Startup accelerator Y Combinator is accepting applications until September 25th for the upcoming batch. Danielle and I went through YC in Summer of 2012, and since then we’ve helped review thousands of YC applications.
YC applications are confidential, so I won’t share any quotes, but I can share patterns I’ve found that work. I feel comfortable sharing them, because they aren’t a hack to sneak through the application process–they’re a hack to make your company more successful.
Founders find themselves communicating all the time: with customers, early investors, and employees. The best founders turn complex topics into simple ones. If you can’t explain what you do in a single sentence with no B.S., you’re doomed. The best founders work hard to reach mental clarity and cut through the noise to quickly explain any issue about their company. They are judged on whether they can explain what their company does, because they should have spent significant time thinking about, refining and explaining the company’s mission long before speaking to YC interviewers.
It’s telling that the H1 heading on airbnb.com is something a five year old could understand, “Book unique places to stay and things to do.” There’s no mention of buzzwords like “marketplace” or “platform.” The “What is your company going to make?” and video portion of the application should both provide something as clear and succinct.
(Airbnb has come a long way from the tagline “a friend, not a front desk” in 2008 — check out the original airbedandbreakfast.com website on the Internet Archive)
All founders are hopefully talking to customers and building a product to serve them. The best ones are maniacal about this though; they do it so intently and so often that they’ve started to learn what Peter Thiel calls secrets. In Thiel’s words a secret is “something important and unknown, something hard to do but doable.” Airbnb’s secret might be stated as, “it turns out people are willing to stay in someone’s guest room or on their couch, and the experience of meeting a host actually turns out to be magical.”
There is a question in the application, “What do you understand about your business that other companies in it just don’t get?” It’s a great place to share your secret. The best secrets don’t have to sound mysterious or shocking, but they should be something controversial. The Fortune 500 goliath you’ll someday be competing with would hear your secret and say, “No, you’re totally wrong the world doesn’t work that way,” but you will know something from talking to your customers that makes it right.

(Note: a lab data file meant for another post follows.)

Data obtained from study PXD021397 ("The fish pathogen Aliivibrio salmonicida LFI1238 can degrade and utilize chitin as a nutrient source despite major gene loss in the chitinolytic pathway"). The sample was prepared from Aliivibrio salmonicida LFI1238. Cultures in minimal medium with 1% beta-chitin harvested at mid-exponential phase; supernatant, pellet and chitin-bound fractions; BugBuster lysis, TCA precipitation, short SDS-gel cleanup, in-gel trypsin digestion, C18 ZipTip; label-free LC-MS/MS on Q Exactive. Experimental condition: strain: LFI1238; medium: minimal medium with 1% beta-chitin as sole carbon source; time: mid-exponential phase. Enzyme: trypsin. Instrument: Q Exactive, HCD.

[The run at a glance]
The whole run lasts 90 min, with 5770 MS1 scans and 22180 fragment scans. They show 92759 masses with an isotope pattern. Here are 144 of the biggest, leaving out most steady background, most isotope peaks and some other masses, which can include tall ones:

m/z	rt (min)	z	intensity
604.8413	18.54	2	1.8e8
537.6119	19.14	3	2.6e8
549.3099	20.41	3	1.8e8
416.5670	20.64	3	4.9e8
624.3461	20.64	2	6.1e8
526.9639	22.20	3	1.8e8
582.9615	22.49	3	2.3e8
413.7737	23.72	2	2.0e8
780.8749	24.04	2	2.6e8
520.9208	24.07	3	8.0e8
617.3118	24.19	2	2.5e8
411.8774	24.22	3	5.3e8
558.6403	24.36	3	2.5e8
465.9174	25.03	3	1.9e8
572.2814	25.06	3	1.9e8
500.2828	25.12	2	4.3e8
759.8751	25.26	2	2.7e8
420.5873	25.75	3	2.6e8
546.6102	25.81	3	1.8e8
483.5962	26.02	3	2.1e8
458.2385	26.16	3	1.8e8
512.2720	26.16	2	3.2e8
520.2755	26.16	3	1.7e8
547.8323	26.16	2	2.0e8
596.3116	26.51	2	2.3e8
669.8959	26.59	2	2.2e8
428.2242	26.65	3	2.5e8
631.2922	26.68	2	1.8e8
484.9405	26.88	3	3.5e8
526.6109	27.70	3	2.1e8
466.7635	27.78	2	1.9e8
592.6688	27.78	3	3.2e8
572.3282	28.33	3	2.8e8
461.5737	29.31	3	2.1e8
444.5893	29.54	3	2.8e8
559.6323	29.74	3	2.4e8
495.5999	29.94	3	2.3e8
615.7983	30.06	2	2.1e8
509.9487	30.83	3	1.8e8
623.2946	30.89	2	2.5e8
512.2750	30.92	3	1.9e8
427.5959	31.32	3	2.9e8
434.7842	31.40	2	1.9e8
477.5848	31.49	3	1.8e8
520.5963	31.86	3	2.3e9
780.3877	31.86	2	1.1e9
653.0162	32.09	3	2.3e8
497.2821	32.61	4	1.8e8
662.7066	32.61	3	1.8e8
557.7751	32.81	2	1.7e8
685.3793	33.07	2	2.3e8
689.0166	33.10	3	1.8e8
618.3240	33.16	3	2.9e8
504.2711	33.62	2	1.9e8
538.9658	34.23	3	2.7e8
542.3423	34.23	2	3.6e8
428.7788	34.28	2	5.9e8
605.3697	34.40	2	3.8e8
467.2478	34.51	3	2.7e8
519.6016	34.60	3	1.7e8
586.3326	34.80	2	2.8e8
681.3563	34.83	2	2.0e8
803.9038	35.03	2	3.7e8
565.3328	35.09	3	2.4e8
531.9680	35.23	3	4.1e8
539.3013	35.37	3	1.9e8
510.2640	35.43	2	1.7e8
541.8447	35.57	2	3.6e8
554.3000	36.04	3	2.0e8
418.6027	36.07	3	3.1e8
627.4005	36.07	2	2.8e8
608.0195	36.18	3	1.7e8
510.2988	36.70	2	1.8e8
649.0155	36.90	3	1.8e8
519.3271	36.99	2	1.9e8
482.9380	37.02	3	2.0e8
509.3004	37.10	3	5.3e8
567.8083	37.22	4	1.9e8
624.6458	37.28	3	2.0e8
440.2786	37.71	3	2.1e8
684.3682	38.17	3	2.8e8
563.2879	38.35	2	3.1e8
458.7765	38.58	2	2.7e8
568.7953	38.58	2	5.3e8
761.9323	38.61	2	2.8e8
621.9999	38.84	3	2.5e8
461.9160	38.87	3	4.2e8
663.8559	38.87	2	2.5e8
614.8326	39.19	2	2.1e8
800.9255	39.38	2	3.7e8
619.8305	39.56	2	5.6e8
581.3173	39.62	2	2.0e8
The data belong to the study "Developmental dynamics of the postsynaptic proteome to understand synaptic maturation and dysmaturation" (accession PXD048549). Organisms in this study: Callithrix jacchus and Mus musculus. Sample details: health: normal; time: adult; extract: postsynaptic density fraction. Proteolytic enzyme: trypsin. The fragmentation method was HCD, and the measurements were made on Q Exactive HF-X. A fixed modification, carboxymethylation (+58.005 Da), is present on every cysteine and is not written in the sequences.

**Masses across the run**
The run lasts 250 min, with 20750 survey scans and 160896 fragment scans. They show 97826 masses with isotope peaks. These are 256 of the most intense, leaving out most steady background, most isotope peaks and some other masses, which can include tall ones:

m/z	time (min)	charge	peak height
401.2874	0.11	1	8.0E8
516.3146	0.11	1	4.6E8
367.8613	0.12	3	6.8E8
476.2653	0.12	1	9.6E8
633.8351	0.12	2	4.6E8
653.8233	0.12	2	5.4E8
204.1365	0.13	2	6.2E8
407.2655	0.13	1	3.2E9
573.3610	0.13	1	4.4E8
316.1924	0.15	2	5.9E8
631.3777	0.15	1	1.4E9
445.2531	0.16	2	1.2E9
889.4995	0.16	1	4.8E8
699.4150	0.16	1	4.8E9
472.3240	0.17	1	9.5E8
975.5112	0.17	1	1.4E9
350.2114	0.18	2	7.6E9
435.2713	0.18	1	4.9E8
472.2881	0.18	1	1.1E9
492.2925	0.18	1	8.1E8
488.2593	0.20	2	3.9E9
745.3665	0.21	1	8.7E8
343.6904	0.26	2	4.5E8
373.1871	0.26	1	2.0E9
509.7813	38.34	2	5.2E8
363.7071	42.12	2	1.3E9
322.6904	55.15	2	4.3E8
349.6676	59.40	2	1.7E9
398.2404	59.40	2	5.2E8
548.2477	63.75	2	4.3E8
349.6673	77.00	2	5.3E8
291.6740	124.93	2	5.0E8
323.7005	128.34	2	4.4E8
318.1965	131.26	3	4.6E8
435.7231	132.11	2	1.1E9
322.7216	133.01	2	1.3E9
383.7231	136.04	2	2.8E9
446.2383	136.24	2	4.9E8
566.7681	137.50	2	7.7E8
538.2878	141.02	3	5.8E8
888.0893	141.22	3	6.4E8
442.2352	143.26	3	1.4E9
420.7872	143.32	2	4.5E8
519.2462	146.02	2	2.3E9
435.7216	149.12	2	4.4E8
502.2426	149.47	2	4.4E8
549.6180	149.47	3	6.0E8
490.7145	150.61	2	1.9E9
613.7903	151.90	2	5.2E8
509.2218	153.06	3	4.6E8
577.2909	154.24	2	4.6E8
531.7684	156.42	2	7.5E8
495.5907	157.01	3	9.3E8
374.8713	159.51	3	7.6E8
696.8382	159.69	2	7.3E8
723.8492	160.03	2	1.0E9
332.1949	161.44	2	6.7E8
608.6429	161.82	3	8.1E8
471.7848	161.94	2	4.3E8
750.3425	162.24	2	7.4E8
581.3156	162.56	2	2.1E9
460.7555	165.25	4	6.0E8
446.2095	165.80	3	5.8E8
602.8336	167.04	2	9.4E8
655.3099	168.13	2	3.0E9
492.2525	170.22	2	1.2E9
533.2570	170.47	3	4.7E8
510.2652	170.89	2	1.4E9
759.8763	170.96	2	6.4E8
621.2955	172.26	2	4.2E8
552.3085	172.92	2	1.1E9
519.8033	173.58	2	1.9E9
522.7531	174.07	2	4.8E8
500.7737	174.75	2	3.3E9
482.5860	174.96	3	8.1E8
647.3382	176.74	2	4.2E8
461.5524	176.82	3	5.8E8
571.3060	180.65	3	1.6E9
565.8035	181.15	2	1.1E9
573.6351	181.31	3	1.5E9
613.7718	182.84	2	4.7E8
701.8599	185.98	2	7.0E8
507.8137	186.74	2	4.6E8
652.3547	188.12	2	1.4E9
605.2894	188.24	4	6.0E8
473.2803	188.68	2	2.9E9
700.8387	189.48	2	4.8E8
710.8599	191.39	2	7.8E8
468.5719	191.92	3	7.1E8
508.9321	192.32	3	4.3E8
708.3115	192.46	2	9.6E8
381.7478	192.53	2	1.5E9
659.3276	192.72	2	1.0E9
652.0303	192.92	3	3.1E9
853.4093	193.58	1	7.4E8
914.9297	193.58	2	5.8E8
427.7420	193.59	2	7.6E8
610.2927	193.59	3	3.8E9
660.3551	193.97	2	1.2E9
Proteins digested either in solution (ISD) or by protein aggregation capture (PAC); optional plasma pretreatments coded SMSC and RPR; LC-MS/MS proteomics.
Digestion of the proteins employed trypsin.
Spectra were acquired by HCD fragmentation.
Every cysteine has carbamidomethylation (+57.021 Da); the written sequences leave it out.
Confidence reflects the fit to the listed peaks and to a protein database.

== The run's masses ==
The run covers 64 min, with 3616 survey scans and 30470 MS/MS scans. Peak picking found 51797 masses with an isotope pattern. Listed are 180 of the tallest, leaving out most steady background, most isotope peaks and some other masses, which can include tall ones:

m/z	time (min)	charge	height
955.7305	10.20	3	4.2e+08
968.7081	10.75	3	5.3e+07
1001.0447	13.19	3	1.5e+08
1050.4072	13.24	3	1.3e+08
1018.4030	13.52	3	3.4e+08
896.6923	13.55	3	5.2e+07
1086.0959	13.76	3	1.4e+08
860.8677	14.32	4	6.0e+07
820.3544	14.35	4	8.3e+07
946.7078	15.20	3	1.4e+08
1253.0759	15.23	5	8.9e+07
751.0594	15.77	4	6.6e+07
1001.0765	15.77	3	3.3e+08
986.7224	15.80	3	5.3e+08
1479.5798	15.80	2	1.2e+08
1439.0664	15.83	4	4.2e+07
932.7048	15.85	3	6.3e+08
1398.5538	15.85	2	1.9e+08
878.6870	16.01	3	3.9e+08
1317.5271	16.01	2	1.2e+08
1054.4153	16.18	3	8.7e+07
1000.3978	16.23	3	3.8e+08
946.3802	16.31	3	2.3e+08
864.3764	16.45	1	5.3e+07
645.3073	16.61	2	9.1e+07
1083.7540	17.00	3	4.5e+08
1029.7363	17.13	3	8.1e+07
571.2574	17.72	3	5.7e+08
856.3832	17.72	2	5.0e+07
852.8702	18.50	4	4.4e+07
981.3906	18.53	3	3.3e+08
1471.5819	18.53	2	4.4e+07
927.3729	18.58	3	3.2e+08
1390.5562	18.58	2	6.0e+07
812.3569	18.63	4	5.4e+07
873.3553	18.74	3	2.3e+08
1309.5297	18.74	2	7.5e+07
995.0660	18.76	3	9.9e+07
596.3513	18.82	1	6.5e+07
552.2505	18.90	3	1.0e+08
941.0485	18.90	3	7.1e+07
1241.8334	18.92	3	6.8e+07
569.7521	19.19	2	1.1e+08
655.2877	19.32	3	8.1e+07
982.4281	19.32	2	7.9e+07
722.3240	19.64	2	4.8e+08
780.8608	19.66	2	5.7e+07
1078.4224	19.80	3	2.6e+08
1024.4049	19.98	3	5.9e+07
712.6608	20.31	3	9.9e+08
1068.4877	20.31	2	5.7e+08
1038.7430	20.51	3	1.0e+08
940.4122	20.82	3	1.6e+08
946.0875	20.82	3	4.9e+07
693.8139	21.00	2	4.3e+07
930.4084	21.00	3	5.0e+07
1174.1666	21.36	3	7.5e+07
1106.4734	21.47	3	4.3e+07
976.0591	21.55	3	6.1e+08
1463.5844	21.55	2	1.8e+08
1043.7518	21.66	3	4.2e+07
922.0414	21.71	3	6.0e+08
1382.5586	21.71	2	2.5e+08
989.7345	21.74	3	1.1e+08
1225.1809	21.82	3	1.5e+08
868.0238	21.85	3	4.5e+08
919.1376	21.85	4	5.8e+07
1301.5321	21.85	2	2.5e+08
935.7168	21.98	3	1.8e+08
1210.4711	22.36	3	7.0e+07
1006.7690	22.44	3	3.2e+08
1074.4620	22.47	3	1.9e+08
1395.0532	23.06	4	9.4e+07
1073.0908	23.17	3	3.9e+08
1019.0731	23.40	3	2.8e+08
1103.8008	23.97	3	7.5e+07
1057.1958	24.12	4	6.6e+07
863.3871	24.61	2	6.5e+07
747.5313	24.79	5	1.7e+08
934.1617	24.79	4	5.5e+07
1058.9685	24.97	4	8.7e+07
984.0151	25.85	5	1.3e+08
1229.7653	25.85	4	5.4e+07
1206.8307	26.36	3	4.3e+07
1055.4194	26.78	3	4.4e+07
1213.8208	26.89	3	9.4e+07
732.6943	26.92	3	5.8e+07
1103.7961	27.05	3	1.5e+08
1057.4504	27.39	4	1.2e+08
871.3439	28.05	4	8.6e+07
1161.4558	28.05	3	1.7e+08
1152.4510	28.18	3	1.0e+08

Founders that make it through the gauntlet of challenges have to convince their first customer to sign on, convince dozens of investors to invest in them, and convince hundreds of employees to join them. If you’re not extraordinarily persuasive, you’re probably going to fail. Any investor worth their salt wants to see this in action, and YC is no exception.
One idea for how to show this: as soon as you explain your idea in the application video, anticipate the doubts someone watching will have. “Now you’re probably thinking this won’t work because __?” or “I know you’re already thinking, this is just another ___.” One way that founders overcome these objections is with clear cut data. “We know it’s working because we’ve already signed up 100 users this month, and they’re three times more engaged than our closest competitor and we do it for a tenth of the cost.” It doesn’t have to be exactly those metrics, but something that casts you as a standout in your industry.
Is that everything?
Definitely not! There are many other factors that matter. The strength and bond of your founding team is crucial. The clarity and succinctness of your pitch video is a huge factor. But if you do these three things well, you’ll be making a better business, and giving yourself a great shot at an interview with YC.
If you are applying or know someone that is, we’re happy to help you with your application or interview. Shoot us a Google Doc with your application at firstname.lastname@example.org.